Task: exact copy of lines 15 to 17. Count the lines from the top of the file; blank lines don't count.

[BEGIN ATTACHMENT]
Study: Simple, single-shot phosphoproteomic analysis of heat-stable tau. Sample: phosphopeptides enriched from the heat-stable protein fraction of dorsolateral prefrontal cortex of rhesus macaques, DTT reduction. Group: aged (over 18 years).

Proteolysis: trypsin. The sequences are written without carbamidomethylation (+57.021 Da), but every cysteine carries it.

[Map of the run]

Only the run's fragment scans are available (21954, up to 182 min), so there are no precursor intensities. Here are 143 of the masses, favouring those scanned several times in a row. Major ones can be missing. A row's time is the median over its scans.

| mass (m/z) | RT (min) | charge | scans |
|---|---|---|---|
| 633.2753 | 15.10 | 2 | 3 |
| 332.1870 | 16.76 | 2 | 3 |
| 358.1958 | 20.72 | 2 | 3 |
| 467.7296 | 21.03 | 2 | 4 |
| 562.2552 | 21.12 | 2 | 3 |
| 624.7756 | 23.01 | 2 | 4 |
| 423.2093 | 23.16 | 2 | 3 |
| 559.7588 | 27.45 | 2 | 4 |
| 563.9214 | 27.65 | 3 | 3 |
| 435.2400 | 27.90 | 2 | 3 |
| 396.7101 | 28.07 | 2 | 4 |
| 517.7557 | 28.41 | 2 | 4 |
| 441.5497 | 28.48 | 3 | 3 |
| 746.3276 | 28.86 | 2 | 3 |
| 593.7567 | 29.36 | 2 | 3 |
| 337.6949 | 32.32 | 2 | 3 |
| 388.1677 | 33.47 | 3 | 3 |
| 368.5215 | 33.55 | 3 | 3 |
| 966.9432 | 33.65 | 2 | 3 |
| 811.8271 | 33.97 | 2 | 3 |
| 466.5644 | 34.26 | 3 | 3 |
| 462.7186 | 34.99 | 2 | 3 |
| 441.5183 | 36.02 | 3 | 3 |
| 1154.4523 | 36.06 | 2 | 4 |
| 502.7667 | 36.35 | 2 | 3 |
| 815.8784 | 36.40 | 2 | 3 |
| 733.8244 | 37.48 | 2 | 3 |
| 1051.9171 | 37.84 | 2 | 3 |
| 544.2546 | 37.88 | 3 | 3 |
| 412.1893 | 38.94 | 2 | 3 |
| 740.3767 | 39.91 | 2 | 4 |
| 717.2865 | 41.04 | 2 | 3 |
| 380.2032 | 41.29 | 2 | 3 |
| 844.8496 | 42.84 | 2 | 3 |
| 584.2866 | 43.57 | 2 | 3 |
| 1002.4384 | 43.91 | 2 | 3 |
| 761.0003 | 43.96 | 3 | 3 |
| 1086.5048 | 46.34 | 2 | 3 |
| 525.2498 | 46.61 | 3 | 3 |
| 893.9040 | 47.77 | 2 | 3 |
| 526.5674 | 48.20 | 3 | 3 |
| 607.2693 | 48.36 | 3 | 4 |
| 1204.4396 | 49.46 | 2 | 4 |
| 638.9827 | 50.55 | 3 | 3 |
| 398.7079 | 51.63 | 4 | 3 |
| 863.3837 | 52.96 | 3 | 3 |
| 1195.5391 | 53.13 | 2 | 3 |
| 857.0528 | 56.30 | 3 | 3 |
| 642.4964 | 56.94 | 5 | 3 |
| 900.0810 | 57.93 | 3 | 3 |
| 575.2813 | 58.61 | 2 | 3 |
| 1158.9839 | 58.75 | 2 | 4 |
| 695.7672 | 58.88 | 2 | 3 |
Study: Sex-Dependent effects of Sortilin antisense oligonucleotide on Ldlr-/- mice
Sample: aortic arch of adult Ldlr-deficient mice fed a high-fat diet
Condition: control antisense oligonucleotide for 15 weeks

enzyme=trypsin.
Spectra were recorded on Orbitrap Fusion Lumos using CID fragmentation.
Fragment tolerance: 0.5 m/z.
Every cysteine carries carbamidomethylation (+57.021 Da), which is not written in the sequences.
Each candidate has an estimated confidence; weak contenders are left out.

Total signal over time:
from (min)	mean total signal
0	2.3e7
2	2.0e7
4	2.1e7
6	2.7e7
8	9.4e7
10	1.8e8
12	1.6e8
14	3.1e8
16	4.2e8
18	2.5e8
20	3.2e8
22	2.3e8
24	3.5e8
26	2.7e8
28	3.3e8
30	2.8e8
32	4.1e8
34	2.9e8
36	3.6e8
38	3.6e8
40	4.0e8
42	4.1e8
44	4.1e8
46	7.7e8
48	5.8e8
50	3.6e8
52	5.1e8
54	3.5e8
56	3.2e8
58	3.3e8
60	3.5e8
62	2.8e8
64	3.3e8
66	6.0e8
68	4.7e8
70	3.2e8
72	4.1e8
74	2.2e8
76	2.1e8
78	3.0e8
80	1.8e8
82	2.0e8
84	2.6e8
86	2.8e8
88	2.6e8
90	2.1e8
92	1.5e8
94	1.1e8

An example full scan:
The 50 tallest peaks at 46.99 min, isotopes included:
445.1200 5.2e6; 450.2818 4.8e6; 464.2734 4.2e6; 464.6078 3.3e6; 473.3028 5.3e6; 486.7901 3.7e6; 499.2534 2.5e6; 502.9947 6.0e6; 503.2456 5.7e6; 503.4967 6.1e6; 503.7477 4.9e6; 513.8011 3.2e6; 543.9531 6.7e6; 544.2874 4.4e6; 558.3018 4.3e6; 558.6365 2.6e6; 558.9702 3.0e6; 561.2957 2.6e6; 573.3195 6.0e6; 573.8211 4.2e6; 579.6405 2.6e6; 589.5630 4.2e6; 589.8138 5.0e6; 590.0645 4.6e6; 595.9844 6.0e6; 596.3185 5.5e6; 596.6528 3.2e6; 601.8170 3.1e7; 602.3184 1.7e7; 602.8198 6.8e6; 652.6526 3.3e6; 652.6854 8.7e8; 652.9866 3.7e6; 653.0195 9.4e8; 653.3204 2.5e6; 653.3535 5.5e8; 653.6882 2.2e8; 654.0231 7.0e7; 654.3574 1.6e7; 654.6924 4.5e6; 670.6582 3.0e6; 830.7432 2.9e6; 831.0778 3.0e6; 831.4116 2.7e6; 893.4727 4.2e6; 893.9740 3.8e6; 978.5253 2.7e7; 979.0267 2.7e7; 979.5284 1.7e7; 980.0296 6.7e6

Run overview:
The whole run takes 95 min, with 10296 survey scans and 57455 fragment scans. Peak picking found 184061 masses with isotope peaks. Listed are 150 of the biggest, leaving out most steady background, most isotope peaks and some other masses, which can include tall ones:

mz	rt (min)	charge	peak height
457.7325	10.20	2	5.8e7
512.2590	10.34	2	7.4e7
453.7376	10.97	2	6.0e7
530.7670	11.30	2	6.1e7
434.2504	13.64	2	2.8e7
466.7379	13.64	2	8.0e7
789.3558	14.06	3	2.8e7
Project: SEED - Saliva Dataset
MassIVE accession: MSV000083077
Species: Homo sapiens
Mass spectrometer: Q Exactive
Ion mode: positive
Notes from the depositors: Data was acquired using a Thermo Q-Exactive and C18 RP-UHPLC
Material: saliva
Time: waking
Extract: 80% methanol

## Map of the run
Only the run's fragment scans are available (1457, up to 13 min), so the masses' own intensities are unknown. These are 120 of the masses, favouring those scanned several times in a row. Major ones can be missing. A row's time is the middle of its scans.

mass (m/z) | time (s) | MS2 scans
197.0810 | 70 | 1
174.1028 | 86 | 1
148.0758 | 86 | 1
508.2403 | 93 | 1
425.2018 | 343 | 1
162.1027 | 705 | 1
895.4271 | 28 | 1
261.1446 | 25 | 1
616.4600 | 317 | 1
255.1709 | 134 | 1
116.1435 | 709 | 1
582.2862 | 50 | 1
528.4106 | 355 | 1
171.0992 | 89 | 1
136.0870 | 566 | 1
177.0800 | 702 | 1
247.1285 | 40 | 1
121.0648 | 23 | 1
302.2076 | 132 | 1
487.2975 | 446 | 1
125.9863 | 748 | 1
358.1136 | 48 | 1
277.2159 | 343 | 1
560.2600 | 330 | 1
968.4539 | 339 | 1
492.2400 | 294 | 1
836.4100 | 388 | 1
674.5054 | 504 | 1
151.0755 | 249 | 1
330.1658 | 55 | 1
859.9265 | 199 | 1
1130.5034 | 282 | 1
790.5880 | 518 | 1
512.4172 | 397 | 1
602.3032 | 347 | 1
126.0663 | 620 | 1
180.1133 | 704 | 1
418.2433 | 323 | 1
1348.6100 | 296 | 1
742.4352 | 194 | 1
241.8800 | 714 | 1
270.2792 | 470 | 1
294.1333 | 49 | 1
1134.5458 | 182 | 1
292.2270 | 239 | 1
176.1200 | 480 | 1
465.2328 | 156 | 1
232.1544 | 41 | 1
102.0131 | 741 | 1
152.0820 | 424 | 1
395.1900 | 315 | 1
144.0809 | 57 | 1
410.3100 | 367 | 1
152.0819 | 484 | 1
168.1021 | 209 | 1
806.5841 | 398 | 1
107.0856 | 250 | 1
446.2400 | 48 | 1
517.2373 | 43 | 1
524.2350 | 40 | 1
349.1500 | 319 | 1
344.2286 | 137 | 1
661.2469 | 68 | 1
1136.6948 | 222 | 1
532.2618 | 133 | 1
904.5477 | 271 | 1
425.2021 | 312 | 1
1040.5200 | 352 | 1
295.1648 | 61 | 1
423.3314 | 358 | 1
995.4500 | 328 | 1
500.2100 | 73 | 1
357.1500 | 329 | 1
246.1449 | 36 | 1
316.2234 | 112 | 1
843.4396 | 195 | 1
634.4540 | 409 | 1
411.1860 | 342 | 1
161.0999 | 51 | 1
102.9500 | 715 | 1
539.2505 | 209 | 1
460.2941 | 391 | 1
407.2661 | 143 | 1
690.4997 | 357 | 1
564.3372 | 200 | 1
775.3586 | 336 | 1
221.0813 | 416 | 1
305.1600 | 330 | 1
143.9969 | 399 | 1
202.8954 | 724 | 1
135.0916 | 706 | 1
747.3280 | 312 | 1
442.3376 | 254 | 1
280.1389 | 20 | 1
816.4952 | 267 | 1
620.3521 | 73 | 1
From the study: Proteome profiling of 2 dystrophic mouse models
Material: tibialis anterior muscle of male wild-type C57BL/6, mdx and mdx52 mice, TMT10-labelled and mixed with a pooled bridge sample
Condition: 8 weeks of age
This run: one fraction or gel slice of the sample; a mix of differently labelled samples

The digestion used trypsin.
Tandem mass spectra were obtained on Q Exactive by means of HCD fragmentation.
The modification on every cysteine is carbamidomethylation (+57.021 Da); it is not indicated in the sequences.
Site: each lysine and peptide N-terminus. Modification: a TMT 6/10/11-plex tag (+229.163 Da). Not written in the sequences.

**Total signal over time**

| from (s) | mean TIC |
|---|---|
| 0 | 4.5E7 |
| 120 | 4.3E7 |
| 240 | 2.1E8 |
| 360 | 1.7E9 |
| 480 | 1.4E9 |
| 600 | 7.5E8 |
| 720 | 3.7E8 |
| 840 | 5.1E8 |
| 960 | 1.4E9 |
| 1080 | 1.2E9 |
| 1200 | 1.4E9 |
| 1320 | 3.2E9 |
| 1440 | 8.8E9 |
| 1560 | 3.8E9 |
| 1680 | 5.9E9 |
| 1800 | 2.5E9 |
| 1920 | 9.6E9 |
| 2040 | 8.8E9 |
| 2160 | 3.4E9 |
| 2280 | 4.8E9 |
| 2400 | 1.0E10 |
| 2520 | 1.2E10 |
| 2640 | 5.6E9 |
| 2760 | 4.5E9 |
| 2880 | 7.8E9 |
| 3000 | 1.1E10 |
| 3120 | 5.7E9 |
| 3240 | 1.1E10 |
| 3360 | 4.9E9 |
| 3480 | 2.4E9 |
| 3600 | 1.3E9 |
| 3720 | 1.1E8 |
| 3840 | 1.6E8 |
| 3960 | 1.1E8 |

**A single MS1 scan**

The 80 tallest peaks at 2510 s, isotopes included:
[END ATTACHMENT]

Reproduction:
| 563.9214 | 27.65 | 3 | 3 |
| 435.2400 | 27.90 | 2 | 3 |
| 396.7101 | 28.07 | 2 | 4 |